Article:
Simply put, they'll tell you what price they'd be comfortable taking the property on at. If this "suggested reserve price" is too low for you, then auction isn't the best option for you, and they'll tell you that.
This is one of the things we most like about auctions. You'll get straight-to-the-point feedback, and if auction isn't right for you then they'll tell you.
If auction sounds like a good fit, and you want to find out what your property may be worth at auction, we can help. You can get a free, no-obligation auction valuation from my #1 Leading Auction House in your area. Hit the button below to get started...
7. Auctions use low "guide prices" to generate interest quickly
Estate agents tend to set high asking prices on properties. The expectation is that buyers will offer quite a bit less, and then the seller will then negotiate down from their asking price.
While it might make sense to "set your stall out" at a high price, it makes your property look overpriced. This leads to a smaller number of viewings, which makes it take longer to sell.
Auctions do the complete opposite.
- Auctions set a very low initial price (the guide price).
- This generate a lot of interest in the property very quickly.
- Having several buyers interested leads to competition...
- ... Competition creates "bidding wars".
- And ultimately, this leads to getting a good sale price, fast.
The low guide price is one of the key tools an auction house uses to boost their marketing efforts. It helps get a good price for the property in a much shorter timeframe.
8. Auctions have a short, sharp marketing period
When you sell your house with an estate agent there are no fixed deadlines. Your estate agent just puts the listing live, and maybe puts it up in their shop window... And then you wait.
According to GetAgent.co.uk, "it will usually take at least four to six months to sell a house." According to their research, half of this is typically just advertising the property and waiting for a buyer. (This is only the average though. Remember that it can take less time... Or more).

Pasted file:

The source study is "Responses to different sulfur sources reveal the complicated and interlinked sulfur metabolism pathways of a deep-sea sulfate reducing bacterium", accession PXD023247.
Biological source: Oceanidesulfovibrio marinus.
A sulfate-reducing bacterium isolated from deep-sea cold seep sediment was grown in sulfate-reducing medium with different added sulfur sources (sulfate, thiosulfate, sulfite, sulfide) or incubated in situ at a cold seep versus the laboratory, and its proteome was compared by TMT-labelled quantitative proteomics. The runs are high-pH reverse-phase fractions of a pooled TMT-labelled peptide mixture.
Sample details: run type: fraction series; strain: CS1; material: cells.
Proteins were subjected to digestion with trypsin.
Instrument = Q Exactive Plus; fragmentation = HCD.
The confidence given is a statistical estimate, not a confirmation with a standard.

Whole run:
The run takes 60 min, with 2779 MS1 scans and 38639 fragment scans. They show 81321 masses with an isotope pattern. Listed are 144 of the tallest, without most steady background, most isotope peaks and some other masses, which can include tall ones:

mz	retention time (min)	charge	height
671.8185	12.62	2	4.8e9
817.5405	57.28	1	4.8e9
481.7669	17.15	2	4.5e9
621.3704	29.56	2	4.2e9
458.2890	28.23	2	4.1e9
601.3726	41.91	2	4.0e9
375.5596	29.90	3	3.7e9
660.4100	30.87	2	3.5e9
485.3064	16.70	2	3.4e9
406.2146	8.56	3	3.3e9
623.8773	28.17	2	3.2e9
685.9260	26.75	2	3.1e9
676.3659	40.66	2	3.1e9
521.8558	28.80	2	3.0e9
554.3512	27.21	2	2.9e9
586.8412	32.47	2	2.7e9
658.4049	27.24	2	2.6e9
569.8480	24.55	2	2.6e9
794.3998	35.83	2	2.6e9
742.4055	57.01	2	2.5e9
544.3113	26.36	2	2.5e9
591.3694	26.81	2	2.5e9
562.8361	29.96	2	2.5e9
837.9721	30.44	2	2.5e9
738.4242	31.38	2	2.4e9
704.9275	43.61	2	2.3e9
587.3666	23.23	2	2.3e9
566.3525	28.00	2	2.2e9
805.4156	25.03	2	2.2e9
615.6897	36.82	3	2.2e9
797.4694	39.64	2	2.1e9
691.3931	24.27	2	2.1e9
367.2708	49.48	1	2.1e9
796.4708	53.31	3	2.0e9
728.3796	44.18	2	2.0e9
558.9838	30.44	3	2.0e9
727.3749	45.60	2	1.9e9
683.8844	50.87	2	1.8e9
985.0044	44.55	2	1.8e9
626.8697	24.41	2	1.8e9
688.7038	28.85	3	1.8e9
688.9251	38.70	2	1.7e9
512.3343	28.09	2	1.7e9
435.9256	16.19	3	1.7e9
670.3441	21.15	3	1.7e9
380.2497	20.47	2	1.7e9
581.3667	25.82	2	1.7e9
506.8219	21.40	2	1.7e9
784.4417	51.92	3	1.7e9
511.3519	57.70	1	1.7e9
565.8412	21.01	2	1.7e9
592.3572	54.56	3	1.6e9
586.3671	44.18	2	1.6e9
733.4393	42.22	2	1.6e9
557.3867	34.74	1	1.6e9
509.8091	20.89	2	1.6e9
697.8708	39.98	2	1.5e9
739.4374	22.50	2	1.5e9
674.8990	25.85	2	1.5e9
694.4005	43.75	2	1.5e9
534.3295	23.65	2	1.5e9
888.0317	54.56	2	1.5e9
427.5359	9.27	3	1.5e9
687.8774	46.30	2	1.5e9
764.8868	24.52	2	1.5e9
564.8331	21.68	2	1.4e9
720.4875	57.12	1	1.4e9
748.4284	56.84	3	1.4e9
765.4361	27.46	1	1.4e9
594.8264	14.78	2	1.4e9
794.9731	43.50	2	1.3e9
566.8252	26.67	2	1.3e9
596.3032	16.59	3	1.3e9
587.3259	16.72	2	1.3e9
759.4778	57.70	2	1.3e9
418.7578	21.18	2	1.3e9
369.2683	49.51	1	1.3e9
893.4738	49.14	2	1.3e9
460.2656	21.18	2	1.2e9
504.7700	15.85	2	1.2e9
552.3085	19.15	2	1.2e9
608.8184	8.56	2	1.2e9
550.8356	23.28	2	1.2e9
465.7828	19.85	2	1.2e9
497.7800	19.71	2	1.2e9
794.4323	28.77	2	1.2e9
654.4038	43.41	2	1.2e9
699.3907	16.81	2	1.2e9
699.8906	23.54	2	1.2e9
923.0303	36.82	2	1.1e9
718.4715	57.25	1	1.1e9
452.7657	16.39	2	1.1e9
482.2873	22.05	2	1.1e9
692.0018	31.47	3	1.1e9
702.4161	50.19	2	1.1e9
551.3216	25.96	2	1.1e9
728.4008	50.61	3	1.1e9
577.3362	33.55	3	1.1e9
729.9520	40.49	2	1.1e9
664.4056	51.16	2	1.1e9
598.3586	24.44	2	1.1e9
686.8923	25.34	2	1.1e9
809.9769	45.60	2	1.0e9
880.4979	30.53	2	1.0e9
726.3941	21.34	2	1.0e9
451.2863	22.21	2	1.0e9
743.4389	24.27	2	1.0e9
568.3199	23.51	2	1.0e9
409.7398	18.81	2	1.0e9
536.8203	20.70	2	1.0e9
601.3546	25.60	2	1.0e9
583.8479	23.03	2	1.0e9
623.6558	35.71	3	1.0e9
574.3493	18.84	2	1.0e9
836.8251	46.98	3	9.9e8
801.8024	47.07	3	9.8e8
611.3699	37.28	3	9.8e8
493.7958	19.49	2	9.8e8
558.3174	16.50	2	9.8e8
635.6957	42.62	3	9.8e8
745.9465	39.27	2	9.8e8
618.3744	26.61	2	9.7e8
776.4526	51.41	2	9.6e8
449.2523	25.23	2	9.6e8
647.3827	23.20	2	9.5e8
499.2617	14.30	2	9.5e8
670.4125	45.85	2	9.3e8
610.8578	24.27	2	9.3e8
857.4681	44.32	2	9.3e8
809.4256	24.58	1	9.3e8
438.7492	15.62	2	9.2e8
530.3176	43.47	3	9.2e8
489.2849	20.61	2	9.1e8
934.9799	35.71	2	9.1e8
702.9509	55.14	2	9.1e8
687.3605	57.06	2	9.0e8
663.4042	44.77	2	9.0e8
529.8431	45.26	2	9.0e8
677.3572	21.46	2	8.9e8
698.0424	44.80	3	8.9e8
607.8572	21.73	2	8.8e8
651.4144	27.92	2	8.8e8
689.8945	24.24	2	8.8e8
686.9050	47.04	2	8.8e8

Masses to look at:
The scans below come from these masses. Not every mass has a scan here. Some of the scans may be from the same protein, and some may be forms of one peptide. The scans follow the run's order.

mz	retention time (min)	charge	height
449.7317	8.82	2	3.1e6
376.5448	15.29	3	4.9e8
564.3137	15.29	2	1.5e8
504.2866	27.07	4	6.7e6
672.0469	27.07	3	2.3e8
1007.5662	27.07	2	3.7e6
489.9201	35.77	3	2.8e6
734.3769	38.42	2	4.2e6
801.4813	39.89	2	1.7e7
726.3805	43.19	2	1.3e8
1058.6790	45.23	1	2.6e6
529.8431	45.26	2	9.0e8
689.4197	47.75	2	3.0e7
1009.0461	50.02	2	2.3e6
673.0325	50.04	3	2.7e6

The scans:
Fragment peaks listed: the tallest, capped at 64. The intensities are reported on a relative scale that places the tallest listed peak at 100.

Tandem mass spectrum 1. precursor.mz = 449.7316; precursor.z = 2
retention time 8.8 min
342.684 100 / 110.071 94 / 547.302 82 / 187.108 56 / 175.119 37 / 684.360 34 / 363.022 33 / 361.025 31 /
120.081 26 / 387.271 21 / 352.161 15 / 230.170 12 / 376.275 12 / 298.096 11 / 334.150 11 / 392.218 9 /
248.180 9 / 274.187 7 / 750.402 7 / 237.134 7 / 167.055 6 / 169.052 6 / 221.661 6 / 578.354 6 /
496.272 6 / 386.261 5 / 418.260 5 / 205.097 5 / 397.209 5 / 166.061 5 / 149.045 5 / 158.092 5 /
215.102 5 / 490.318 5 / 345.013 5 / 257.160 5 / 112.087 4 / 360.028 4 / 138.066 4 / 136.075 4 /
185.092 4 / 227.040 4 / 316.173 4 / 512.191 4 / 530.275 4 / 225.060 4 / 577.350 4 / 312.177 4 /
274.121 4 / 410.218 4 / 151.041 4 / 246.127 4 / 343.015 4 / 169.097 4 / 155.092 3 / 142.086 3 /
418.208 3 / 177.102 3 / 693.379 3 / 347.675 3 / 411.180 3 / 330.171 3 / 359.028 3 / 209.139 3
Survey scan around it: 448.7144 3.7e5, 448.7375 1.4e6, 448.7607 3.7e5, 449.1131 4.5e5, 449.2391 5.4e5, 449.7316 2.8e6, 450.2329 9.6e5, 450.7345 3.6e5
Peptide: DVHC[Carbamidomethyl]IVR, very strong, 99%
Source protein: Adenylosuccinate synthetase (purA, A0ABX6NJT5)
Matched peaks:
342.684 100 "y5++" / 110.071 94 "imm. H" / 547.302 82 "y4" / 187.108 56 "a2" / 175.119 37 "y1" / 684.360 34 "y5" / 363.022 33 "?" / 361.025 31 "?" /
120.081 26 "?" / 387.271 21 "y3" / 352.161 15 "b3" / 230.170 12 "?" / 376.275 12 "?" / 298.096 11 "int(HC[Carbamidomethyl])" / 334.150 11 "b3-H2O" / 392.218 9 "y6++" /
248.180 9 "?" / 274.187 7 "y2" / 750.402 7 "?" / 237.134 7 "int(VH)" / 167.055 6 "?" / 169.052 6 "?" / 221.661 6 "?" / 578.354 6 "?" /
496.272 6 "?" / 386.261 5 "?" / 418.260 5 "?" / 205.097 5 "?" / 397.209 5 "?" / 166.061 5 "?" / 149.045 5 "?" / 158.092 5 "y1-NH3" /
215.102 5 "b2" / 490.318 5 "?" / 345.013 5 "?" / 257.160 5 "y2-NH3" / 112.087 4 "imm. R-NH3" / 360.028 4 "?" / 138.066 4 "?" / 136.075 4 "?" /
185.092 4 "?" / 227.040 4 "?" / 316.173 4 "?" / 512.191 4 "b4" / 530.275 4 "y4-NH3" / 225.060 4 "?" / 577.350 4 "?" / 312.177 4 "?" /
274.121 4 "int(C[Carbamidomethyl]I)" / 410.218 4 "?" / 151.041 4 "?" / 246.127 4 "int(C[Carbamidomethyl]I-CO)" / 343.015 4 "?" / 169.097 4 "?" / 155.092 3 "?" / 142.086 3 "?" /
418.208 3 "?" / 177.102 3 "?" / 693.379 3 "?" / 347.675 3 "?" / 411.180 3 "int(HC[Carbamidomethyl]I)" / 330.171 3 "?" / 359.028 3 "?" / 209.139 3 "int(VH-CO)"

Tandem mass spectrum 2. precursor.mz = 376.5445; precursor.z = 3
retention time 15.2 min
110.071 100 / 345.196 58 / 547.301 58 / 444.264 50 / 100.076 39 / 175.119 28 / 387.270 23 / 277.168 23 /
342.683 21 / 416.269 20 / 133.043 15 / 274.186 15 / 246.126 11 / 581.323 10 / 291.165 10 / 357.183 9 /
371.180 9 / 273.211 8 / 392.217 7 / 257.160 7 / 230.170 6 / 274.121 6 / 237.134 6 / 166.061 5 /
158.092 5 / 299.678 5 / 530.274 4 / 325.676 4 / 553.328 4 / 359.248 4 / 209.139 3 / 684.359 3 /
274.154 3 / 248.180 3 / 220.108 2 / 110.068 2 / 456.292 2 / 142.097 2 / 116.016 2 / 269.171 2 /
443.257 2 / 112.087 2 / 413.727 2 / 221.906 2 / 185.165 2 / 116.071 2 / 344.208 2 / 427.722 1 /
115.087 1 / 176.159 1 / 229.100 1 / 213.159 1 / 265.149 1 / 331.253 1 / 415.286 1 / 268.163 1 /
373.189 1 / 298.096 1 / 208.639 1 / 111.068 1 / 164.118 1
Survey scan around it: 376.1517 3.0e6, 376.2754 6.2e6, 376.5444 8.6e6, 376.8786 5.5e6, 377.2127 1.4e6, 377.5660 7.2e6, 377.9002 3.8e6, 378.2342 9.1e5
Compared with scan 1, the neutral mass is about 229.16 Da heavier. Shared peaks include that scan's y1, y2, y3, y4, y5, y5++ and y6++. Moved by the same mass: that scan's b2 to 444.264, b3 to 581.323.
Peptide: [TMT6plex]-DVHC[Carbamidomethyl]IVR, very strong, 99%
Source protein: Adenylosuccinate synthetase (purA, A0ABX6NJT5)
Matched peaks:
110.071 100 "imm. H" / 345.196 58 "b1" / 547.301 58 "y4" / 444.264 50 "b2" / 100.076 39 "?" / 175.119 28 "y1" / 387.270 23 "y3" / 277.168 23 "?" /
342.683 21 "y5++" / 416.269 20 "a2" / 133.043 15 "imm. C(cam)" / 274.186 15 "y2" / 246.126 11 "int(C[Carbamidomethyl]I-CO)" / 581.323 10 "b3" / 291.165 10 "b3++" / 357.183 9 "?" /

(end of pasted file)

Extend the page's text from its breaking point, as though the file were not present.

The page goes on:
By contrast, auctions have just 28 days to drum up interest for your property. They do this by completely covering the market in a short period of time:
- Your house will be prominently advertised on Rightmove, giving you complete market coverage.
- It'll be mailed out to their list of active buyers (the ones who are a match for your property).
- It's given a low guide price to attract lots of interest quickly.
9. Auctions tend to have more experienced buyers
Every property is different. But some are really different.
For example, some have unusual issues or defects and this can make them really difficult to sell through an estate agent. (We're talking about properties that may have structural issues, or Japanese Knotweed, or legal complications)
You'll often see these types of "problem properties" for sale with estate agents, but unfortunately they have a harder time selling.
"Problem properties" being sold via estate agent tend to:
- Take longer to achieve a sale.
- Sell for a lower price.
- Be more likely to have sales fall through.
One of the major reasons they take a long time to sell and are more likely to fall through is because of the types of buyers that mostly see them.
Firstly, inexperienced buyers are more likely to be scared off when they come across an unusual issue. Secondly, they tend to be reliant on mortgages - and lender's don't usually like unusual properties either.
This means it can be really difficult to sell a "problem property" if your audience are a less experienced set of buyers.
By contrast, auctions tend to attract more experienced investors. They're the kind who won't be so put off by property issues - and may even see them as an opportunity.
They're more likely to be cash buyers too, which removes the issue of relying on a mortgage lender.
9.1. You can sell tenanted properties at auction too
Selling a tenanted property with an estate agent can be difficult. But it's far more straight-forward to sell a tenanted property by auction.
This is largely because auctions tend to attract more investment buyers. Investors may even see it being tenanted as an advantage, because it means they'll be generating income from day one.
Just remember you'll have to provide tenancy agreements and bank statements to show they're paying their rent on time.